they rest of us learned to avoid Maya while she's double-fisting coffee
and a cell phone back in the seventh grade.” Oh, goodnight nurse. The
boy who’s going to die before he graduates from high school would have
eyes that make my stomach attempt to fly.
I imagine literal,
iron plates of armor clicking into place over my face, my skin, my
heart, then flick a glance his direction. I snatch my cell phone from
his palm. “Thanks.”
“I'm Jude.” He sticks out his hand.
though my aversion remains, even though I don't want to confirm what I
saw, there's no point in keeping to my hands off rule. Not touching him
now won't change anything.
“Norah,” I say again, laughing a
little at the absurdity of repeating my name. Our hands touch, his skin
soft and electric at the same time, like he scooted his feet across a
shag carpet. The little hairs on my arms, at the back of my neck, stand
18. 18. 18.
I pull my hand away, fixing my smile and
swinging back toward Maya. “You caught me, I'm new. And I'm supposed to
be in the office but I have no idea where that is, so this is at least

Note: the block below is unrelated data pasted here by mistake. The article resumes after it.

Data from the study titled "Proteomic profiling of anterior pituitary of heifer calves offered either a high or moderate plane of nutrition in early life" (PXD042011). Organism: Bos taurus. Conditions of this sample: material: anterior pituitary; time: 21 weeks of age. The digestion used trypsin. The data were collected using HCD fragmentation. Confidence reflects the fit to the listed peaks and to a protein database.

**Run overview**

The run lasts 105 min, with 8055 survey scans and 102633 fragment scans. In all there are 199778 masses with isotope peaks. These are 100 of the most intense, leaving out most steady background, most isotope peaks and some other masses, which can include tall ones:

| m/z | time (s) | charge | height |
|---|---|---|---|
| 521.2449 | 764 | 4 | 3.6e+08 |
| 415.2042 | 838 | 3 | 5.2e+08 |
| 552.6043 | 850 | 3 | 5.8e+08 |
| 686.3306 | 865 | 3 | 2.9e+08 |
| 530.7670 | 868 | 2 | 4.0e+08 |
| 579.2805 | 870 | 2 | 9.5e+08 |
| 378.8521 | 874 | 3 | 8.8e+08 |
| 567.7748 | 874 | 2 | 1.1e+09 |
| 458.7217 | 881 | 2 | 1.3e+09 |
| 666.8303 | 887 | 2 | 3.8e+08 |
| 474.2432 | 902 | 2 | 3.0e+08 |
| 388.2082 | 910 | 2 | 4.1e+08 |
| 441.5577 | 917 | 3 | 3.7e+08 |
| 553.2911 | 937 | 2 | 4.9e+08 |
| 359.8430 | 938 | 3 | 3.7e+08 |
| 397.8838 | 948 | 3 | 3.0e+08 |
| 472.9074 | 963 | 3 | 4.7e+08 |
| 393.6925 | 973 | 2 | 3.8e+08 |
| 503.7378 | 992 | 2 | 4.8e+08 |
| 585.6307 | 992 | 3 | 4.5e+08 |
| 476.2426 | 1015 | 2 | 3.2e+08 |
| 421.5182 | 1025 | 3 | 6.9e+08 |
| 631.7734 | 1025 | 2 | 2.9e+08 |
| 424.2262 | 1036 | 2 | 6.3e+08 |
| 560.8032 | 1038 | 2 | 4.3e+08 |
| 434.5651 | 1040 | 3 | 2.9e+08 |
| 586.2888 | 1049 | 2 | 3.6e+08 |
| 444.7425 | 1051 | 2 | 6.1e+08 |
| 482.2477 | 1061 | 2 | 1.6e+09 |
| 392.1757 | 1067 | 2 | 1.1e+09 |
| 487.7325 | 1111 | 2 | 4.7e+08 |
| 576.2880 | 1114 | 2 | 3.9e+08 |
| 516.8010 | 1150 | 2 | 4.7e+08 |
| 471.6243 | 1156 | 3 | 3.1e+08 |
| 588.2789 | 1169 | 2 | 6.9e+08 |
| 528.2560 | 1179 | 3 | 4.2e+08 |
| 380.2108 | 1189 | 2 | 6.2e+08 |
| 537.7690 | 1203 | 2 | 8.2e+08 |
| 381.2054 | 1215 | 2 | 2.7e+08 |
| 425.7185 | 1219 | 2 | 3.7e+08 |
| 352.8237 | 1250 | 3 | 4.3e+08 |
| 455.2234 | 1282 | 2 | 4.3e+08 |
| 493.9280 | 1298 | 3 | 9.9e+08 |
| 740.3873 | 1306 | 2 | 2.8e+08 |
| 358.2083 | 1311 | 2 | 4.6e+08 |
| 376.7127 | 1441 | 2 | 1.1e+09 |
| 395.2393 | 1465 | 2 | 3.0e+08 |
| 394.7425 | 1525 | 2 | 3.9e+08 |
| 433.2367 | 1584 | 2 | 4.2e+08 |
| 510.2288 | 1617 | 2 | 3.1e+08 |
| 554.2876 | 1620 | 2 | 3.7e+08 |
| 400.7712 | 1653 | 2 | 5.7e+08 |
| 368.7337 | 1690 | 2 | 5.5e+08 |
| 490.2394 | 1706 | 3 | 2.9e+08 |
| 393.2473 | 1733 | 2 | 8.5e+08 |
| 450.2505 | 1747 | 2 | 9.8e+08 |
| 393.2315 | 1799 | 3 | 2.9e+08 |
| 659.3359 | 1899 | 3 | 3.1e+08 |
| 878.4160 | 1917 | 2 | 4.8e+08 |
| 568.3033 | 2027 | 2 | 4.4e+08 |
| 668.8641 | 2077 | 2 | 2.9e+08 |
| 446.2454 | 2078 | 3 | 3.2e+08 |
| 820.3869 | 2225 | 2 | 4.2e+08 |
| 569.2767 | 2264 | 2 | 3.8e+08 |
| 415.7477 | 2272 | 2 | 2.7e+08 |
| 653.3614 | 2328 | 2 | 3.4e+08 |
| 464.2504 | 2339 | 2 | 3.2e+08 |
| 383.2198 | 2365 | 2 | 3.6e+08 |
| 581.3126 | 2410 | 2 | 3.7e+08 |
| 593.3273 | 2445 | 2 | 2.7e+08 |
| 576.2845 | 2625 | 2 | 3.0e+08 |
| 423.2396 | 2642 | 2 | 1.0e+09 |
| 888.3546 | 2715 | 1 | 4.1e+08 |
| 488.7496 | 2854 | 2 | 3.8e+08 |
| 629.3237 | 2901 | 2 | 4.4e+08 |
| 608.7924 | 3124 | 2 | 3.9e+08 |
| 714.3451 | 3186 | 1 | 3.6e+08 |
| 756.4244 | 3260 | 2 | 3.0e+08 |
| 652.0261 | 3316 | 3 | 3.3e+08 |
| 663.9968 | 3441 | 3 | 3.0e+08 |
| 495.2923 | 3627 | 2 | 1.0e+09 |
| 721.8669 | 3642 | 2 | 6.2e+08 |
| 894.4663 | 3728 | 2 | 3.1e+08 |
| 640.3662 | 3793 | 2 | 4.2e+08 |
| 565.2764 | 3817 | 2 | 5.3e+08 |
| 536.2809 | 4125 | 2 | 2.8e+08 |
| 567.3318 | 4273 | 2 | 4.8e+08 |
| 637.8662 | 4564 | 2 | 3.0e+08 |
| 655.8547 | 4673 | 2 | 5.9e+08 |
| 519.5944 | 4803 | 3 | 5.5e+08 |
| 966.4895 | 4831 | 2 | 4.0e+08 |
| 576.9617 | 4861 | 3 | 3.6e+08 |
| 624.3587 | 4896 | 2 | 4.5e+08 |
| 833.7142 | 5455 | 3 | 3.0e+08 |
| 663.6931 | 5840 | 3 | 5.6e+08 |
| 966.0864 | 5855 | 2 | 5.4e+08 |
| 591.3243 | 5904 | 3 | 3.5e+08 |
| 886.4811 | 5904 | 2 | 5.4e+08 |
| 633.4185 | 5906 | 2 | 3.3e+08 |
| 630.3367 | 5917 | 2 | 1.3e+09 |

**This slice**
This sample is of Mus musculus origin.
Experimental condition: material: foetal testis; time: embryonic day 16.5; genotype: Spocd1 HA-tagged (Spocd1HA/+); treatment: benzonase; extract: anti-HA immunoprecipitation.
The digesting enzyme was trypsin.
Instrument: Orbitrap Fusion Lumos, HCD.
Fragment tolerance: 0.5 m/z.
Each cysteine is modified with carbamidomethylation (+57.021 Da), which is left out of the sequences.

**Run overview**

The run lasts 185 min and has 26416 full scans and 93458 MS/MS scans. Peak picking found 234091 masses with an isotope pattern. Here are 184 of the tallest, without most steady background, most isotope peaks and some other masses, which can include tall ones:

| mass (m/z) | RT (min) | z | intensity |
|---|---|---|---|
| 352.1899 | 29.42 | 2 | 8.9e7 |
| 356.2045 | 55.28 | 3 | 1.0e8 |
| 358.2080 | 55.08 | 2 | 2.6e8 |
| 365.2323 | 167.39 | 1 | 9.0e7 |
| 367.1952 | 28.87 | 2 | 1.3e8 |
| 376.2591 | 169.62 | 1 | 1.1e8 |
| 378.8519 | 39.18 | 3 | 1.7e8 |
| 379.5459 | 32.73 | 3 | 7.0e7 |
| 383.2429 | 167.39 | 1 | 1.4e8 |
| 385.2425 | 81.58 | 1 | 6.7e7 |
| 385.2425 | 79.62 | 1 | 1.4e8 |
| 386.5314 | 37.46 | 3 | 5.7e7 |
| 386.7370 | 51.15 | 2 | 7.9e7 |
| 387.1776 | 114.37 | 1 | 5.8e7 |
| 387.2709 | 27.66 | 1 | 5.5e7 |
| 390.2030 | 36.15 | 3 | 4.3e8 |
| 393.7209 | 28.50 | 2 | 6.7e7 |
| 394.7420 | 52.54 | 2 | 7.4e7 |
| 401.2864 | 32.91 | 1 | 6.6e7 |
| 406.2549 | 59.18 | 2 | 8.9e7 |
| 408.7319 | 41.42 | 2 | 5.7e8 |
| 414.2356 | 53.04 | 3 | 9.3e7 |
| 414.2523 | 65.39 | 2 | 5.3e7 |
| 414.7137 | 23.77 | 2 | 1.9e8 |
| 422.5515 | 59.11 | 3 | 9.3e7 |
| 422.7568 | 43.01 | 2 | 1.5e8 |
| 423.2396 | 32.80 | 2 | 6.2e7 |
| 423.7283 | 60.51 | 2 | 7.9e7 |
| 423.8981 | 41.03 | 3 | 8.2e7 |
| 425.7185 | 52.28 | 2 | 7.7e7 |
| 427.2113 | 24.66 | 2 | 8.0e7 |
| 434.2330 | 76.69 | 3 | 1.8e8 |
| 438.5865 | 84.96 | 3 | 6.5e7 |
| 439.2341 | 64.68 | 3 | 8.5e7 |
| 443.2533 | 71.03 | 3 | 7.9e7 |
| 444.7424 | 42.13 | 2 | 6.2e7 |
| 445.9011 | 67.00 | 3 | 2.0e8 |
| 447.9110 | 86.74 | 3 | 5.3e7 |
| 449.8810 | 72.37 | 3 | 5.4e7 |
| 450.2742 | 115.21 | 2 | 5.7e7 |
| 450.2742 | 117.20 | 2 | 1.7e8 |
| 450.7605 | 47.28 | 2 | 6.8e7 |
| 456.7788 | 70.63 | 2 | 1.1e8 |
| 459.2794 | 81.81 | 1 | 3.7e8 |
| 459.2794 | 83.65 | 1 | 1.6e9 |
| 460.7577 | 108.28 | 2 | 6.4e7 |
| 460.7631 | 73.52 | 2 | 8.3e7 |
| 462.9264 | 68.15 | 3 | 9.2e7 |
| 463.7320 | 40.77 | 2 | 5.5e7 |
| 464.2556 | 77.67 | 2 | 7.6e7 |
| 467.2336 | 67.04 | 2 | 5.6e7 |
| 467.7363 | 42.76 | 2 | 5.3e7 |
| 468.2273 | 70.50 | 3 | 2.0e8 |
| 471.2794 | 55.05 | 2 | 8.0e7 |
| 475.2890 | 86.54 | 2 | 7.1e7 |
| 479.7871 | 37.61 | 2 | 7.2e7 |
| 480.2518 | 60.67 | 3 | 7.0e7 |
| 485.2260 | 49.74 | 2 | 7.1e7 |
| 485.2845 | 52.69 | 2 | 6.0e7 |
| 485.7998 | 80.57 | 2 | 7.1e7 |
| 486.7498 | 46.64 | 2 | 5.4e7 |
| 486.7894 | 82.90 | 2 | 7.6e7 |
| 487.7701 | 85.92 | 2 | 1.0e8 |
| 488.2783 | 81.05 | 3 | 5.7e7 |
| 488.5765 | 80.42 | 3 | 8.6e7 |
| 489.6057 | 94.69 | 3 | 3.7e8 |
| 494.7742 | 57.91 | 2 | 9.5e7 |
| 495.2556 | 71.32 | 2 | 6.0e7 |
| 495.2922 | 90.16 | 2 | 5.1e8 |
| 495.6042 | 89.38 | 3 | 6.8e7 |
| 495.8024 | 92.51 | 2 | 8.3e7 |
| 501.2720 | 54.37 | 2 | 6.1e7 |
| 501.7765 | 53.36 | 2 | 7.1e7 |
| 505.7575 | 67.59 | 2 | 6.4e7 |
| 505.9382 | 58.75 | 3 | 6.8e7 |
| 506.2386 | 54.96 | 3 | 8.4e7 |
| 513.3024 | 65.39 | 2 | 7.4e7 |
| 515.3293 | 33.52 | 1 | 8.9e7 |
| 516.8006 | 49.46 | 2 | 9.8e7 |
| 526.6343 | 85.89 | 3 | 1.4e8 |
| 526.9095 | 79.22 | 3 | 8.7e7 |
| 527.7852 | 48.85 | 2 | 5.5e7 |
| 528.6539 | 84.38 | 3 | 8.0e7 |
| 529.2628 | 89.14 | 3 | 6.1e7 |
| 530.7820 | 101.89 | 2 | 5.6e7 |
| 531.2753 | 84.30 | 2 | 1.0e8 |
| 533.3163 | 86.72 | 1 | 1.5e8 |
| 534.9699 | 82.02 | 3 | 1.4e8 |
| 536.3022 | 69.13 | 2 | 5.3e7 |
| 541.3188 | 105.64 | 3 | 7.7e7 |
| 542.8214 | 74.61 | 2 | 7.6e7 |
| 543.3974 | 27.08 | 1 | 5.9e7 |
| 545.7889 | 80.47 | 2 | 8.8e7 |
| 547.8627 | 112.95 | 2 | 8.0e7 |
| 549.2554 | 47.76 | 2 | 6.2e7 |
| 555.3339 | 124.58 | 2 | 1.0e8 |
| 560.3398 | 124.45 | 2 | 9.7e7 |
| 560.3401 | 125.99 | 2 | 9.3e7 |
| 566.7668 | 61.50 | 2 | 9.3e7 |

half my fault, stopping in the middle of the hall like that.”
“I'll walk you. It's right on my way,” the boy offers.
rolls her eyes at me in a manner that suggests we've been sharing
nonverbal cues for more than two minutes. “If you don't want to be alone
with Jude, I understand. But if you don't care, I'm going to let him
take you because I'm supposed to meet with the yearbook sponsor...” She
glances at her phone. “Five minutes ago.”
“No, it's fine. He's fine.” Lord in heaven, did I just say that?
Maya snorts, and the heat in my face promises she didn't miss my unintentional comment.
grew up around boys, so snorts at double entendre isn’t exactly new to
me, which only makes the fire in my cheeks all the more vexing. It's
surprising to learn that things can still embarrass me.
“You know, it's not the first time I've heard that,” Jude jokes, his smile catching my attention.
My lips return it without permission, even though my face is about to melt off.
“Yes, it is,” Maya chirps. “It so is the first time he's heard that. Norah, we'll have lunch instead, okay?”
I nod, but she doesn't see me because she's already halfway down the hall, waving over her shoulder.
Trisha Leigh is a product of the Midwest, which means it’s
pop, not soda, garage sales, not tag sales, and you guys as opposed to
y’all. Most of the time. She’s been writing seriously for five years
now, and has published 4 young adult novels and 4 new adult novels
(under her pen name Lyla Payne). Her favorite things, in no particular
order, include: reading, Game of Thrones, Hershey’s kisses, reading, her
dogs (Yoda and Jilly), summer, movies, reading, Jude Law, coffee, and
rewatching WB series from the 90’s-00’s.
is made up of farmers and/or almost rock stars from Iowa, people who
numerous, loud, full of love, and the kind of people that make the world
better. Trisha tries her best to honor them, and the lessons they’ve
taught, through characters and stories—made up, of course, but true
enough in their way.